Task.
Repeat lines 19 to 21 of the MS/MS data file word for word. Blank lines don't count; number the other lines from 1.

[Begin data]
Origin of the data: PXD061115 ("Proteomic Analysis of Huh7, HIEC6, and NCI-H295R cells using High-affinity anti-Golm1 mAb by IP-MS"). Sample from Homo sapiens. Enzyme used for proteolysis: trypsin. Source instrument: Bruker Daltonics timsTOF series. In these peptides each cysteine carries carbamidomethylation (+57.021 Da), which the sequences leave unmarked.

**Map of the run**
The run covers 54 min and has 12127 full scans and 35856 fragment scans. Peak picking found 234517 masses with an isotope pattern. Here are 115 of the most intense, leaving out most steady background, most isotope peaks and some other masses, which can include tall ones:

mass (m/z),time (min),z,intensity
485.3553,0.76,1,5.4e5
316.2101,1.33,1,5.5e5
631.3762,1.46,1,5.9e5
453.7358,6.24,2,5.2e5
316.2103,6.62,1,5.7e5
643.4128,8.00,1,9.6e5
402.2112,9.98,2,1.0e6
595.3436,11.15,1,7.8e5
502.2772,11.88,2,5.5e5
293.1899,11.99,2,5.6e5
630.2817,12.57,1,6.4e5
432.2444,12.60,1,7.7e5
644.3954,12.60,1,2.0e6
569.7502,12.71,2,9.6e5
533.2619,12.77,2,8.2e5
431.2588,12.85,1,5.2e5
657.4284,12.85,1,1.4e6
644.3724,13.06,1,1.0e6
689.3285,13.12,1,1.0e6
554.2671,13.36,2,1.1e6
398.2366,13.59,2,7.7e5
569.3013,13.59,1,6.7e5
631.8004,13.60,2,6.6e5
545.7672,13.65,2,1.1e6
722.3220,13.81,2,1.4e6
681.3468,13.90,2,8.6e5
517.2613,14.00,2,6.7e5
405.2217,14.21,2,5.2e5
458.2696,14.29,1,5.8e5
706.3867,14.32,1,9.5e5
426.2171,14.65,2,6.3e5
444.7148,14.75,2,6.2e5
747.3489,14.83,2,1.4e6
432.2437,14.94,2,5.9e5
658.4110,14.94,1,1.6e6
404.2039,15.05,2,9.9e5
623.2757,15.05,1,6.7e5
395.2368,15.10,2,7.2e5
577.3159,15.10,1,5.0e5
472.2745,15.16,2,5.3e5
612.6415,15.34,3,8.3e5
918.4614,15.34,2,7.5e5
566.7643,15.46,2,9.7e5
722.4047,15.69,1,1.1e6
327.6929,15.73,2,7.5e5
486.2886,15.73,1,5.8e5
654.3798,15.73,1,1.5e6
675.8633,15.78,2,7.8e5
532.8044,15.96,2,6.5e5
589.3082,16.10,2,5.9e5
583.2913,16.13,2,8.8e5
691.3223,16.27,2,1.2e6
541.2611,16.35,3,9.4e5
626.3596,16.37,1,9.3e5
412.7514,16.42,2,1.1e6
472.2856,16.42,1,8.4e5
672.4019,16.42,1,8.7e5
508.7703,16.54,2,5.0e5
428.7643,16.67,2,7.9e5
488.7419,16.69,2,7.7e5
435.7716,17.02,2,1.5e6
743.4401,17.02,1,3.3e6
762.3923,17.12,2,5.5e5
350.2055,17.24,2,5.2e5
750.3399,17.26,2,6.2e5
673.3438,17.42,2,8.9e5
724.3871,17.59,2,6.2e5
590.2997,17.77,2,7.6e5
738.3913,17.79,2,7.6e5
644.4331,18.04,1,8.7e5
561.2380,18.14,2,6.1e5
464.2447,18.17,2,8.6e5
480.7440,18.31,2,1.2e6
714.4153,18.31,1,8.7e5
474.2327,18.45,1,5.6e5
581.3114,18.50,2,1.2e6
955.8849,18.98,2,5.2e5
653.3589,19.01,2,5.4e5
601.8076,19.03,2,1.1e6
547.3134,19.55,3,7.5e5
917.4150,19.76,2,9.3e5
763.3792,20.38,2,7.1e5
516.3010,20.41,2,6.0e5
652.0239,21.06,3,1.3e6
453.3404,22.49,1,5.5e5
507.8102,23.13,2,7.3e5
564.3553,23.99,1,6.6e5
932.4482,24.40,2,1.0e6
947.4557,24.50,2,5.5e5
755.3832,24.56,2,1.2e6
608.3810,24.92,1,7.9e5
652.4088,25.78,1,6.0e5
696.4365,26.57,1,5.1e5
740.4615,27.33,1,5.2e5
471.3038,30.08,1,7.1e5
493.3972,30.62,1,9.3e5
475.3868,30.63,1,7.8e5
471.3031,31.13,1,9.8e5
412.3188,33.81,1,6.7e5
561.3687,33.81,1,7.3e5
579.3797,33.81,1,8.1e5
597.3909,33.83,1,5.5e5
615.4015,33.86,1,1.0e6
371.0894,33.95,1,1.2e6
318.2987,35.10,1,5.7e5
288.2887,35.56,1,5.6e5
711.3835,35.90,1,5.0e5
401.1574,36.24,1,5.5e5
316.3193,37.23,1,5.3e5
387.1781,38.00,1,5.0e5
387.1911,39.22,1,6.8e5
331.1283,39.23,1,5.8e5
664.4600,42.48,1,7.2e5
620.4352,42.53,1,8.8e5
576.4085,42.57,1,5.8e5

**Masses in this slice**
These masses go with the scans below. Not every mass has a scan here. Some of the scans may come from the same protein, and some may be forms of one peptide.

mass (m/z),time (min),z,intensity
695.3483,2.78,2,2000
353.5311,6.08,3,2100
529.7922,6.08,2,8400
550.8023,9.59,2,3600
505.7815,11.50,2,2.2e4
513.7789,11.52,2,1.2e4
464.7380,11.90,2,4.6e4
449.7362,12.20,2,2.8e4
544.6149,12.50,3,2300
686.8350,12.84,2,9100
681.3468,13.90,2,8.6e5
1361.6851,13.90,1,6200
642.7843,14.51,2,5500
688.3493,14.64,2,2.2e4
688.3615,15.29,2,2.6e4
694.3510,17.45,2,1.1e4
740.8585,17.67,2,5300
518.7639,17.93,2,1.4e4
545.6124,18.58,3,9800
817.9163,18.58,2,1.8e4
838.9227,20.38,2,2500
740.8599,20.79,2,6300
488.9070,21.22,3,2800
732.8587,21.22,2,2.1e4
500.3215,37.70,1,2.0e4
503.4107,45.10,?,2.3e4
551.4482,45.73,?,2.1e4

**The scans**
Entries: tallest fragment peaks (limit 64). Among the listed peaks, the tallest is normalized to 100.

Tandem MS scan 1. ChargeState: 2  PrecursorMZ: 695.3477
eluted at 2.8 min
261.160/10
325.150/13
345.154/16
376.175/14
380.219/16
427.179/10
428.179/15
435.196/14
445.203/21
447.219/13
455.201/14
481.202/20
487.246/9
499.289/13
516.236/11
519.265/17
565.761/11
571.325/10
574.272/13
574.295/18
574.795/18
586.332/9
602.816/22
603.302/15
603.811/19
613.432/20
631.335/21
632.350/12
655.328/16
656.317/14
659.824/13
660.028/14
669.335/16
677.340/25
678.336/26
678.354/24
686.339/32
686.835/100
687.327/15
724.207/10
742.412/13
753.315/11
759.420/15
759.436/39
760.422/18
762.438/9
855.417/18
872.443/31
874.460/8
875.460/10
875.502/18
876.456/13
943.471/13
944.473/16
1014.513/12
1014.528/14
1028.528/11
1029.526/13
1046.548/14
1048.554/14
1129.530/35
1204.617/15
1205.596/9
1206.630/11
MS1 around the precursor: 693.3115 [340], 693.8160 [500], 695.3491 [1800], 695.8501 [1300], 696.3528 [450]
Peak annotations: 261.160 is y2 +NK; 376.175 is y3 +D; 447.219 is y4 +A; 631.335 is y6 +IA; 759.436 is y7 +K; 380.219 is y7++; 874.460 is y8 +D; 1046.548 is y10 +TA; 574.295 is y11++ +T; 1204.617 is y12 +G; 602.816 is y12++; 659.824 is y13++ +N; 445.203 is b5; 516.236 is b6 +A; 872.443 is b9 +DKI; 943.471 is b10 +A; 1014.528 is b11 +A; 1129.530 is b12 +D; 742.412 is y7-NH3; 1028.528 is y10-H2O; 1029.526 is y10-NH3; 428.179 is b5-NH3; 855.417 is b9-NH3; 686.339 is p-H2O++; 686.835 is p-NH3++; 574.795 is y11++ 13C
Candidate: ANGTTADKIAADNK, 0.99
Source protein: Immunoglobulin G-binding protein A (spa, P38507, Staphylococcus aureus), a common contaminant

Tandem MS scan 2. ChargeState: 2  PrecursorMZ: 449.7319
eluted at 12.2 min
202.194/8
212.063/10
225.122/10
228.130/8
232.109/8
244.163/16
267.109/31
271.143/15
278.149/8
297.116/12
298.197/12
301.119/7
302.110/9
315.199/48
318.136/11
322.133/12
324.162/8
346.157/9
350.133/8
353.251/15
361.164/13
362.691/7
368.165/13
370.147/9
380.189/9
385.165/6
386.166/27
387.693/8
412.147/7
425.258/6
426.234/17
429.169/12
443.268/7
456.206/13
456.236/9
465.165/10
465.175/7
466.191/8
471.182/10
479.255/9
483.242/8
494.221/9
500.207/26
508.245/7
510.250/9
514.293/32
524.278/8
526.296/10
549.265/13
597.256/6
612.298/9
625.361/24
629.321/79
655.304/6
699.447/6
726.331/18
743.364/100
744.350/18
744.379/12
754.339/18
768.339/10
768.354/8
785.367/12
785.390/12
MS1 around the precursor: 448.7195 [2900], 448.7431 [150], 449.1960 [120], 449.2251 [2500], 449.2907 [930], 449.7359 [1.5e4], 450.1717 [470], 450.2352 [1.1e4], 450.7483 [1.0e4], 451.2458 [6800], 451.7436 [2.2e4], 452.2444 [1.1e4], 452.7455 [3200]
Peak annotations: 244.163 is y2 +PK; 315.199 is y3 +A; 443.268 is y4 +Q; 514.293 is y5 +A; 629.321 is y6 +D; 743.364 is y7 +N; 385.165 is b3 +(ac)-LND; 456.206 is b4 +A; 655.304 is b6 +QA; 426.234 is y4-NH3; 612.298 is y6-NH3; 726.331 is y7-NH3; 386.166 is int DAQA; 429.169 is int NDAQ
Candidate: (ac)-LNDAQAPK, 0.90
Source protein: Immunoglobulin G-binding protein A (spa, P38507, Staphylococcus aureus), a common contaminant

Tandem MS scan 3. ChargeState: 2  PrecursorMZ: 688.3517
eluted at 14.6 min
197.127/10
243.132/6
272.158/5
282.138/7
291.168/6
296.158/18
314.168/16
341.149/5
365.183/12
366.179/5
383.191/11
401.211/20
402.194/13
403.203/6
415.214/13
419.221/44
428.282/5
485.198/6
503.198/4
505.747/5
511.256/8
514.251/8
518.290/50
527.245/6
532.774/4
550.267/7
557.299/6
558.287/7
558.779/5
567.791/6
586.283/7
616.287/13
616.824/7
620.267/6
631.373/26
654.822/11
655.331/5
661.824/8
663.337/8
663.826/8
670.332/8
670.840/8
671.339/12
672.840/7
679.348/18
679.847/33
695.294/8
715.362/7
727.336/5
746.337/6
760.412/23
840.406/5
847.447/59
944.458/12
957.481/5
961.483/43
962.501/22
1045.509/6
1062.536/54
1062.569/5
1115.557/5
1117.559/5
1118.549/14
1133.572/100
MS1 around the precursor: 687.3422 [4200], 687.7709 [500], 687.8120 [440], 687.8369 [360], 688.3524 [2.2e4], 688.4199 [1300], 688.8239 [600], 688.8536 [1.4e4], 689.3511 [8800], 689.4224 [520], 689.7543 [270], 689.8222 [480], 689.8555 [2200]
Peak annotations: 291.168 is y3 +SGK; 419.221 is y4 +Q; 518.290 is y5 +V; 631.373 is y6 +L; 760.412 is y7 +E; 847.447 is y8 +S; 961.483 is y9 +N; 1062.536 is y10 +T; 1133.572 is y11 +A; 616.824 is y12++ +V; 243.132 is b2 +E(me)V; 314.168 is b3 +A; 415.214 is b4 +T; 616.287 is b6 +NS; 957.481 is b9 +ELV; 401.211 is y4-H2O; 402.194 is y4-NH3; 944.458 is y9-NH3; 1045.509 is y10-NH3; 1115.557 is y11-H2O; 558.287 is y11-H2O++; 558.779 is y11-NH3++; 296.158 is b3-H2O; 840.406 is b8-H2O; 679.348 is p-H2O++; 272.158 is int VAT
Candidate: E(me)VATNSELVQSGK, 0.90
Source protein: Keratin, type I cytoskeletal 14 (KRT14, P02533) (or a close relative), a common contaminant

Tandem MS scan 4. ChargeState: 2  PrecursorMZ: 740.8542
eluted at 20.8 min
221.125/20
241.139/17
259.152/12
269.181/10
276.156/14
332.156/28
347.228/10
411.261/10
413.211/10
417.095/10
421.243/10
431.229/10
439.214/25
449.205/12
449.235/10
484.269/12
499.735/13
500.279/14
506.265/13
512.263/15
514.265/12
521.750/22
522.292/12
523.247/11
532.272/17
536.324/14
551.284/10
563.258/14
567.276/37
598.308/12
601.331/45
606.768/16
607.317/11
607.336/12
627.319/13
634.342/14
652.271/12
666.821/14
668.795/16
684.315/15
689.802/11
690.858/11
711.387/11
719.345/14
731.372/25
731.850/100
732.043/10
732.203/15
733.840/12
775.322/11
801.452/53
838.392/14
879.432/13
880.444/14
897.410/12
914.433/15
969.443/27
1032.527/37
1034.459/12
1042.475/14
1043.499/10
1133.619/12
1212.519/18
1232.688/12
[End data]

533.2619,12.77,2,8.2e5
431.2588,12.85,1,5.2e5
657.4284,12.85,1,1.4e6